Nov 23, 2010
Readers, when you sew all day and write a sewing blog, it's easy to lose perspective.
Before I learned how to sew, I didn't know anybody who even owned a sewing machine. Today, I shun anyone who can't use the word presser foot in a sentence, and if they don't know what a feed dog is, I'm not interested. I think it's totally normal to sew bras, girdles, and crinolines, moreover, and snicker at the men who don't. I just assume everyone sews.
Still, from time to time I try to step back and look at the big picture. Where are we today, with regard to home sewing? Are we losing more sewists than we're gaining? Are pattern companies expanding or shrinking? Are we still in a period of contraction -- fewer stores, narrower options, diminished quality -- or is there new energy, new interest, and new innovations?
I love to read about trends, and a really fun site to visit is trendwatching.com, which reports on trends around the world, primarily for industry. They issue monthly reports about what's going on, particularly in 'emerging' markets, and it can be inspiring to those of us confronted daily with signs of decline to know that in other parts of the world, business is booming and people are energized. (These are reports on current trends, not predictions for the future, btw.)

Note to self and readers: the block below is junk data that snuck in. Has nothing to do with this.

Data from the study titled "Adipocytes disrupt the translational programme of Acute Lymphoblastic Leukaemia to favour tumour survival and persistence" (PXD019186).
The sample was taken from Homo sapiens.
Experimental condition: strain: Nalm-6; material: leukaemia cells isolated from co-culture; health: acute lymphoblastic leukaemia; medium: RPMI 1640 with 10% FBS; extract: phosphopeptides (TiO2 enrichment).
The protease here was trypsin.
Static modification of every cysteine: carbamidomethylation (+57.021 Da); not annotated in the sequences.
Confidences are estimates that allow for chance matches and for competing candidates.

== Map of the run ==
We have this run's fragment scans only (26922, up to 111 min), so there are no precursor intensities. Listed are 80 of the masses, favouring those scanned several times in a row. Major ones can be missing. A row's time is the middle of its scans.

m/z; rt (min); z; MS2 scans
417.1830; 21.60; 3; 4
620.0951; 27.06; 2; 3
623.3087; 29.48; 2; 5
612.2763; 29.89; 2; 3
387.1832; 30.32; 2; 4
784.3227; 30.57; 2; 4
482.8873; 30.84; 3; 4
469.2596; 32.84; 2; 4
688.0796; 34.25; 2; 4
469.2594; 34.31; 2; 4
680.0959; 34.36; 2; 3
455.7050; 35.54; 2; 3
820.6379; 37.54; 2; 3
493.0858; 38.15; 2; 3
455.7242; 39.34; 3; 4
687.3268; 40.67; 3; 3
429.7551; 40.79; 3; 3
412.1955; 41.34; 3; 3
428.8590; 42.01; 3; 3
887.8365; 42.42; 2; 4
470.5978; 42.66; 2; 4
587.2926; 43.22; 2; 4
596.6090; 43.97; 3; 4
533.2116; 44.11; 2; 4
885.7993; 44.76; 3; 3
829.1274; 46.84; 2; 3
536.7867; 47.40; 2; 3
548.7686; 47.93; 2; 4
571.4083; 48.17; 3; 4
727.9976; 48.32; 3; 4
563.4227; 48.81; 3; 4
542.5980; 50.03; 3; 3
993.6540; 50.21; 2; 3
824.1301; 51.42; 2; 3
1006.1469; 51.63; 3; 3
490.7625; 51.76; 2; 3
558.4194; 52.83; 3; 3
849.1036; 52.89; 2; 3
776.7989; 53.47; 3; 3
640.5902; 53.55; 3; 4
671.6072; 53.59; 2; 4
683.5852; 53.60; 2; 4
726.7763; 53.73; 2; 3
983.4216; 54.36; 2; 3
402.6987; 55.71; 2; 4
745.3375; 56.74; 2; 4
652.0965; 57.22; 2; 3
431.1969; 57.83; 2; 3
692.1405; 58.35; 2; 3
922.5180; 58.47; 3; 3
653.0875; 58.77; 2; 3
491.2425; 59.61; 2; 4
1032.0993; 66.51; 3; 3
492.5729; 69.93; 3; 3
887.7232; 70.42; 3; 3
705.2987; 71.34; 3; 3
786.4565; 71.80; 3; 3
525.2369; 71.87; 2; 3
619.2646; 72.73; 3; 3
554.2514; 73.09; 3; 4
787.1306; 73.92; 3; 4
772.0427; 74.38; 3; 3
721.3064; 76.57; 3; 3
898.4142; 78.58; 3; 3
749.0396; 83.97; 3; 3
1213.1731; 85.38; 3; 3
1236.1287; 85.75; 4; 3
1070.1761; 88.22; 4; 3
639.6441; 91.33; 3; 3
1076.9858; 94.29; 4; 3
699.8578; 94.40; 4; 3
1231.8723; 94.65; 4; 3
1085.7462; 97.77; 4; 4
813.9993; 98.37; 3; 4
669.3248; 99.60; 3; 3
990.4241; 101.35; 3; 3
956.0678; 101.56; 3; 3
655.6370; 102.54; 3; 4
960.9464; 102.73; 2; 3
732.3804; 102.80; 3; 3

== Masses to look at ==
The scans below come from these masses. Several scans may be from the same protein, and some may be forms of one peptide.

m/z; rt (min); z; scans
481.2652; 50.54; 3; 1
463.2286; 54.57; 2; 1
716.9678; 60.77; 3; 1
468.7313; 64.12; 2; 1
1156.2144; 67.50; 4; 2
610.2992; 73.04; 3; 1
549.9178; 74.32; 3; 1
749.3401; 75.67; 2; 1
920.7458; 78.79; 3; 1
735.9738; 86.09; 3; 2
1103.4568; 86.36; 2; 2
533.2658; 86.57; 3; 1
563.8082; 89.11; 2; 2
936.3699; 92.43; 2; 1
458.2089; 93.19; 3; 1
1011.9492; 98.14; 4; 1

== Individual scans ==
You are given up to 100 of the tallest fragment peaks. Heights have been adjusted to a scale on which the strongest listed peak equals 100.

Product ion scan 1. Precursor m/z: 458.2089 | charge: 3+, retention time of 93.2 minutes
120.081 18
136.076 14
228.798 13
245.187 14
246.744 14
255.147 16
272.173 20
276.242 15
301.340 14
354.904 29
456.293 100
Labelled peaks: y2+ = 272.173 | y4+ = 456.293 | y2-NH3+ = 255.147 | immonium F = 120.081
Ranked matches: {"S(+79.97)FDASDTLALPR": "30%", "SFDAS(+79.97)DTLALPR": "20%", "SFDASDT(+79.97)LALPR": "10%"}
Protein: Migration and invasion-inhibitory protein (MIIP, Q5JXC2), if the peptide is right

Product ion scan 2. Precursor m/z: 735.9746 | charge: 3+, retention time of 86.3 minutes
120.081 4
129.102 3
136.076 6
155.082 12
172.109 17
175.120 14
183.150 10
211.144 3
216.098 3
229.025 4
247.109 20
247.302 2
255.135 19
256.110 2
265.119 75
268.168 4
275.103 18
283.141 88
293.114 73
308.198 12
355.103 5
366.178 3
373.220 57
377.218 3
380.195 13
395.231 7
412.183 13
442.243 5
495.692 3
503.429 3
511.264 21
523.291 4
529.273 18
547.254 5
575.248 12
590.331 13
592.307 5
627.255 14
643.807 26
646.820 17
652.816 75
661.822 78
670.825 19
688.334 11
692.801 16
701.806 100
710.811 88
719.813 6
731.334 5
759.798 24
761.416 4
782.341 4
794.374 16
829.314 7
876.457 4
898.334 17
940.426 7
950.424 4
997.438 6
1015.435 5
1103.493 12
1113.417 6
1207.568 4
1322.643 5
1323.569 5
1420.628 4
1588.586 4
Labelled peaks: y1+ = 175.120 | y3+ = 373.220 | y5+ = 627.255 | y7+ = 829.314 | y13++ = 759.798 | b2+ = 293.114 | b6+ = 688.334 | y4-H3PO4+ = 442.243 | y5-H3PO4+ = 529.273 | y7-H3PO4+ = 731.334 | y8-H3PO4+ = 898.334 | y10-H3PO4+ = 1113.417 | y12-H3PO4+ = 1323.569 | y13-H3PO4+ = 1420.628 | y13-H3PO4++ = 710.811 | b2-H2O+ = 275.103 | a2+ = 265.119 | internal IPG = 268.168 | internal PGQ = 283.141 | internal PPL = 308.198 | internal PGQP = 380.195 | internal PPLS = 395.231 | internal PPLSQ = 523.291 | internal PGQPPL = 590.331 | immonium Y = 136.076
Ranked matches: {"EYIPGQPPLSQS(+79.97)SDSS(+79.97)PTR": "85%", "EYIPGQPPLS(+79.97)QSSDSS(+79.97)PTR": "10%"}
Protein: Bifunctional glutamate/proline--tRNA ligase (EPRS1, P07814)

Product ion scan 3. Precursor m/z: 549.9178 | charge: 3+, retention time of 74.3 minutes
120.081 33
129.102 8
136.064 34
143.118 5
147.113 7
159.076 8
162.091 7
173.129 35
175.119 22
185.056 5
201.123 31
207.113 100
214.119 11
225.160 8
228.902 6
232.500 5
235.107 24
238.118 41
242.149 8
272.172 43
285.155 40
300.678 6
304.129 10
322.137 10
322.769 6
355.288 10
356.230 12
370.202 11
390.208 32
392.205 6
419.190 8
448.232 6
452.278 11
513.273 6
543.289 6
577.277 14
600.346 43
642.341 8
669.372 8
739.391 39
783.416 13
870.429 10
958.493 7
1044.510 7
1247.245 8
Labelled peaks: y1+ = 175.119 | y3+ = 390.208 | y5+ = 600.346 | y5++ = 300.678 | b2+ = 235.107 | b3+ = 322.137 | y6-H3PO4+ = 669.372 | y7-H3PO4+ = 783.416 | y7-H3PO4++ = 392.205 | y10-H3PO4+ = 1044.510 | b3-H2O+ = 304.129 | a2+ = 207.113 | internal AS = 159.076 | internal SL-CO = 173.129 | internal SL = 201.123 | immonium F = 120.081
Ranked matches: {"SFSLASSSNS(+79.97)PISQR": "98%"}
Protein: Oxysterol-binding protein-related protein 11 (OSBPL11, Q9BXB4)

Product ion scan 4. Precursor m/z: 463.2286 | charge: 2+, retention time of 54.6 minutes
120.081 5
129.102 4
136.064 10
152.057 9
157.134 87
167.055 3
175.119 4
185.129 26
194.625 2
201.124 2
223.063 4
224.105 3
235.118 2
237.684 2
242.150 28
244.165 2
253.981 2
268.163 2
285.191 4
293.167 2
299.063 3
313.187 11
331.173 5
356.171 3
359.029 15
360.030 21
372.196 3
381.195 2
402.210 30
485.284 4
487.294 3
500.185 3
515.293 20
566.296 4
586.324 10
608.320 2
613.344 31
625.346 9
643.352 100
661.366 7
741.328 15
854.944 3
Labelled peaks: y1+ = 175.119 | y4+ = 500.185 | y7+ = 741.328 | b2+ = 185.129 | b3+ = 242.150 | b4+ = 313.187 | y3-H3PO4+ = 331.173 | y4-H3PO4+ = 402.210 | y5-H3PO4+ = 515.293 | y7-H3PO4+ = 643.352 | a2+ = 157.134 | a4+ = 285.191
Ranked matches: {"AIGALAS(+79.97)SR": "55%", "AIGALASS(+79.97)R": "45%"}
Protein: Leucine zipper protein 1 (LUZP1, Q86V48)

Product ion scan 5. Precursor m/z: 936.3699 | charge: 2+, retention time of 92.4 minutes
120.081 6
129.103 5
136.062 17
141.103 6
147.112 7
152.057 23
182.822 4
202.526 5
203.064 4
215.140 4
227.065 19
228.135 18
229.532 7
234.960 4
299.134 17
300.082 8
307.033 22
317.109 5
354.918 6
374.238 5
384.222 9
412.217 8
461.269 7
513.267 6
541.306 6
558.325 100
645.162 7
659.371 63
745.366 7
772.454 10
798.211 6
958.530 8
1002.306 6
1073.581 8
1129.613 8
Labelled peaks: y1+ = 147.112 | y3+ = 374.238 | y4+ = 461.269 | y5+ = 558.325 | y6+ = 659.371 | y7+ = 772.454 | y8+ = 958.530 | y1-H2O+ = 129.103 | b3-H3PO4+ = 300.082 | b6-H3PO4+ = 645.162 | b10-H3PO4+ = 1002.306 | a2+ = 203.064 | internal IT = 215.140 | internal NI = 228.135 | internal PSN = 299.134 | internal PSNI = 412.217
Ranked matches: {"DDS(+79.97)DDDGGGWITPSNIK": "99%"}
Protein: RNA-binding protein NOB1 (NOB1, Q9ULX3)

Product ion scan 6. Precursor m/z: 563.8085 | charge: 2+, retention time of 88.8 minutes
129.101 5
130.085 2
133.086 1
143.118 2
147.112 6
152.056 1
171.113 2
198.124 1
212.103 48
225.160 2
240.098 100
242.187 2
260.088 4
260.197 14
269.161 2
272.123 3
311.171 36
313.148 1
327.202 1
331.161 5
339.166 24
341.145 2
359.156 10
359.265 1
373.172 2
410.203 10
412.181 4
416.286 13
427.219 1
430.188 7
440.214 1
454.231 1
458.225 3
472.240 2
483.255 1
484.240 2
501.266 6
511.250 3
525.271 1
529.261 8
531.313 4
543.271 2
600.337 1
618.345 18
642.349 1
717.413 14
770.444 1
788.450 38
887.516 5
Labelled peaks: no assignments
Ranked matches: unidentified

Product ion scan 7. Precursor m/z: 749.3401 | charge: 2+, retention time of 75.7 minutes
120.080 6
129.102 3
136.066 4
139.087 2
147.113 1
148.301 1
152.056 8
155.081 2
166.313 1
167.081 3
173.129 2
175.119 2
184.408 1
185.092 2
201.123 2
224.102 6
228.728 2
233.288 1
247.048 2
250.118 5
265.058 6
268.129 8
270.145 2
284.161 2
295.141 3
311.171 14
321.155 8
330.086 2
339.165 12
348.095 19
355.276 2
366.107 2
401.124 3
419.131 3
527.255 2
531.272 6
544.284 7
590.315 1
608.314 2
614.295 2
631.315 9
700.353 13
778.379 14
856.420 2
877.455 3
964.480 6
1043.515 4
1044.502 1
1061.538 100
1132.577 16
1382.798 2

Friends, today I have an assignment for you. Consider yourselves field reporters-for-a-day. What are the trends you see in your neck of the woods? Are people you know excited about sewing, or could they not care less? Where is the growth, and where is the decline? Let's hear from all the continents!
If you hang around sites like Pattern Review, you'd think the whole world was in a tizzy about overpriced Featherweights, and unbalanced thread tension was a bigger problem than, say, nuclear disarmament. I'm not sure that's true.
So just how big is home sewing?
If you wanted to sink some money into it, where would you put it? What would your advice be to someone who wanted to invest in it?
Trend watchers of the world, we need to hear from you! (And please tell us where you're writing from.)
Labels: sewing and culture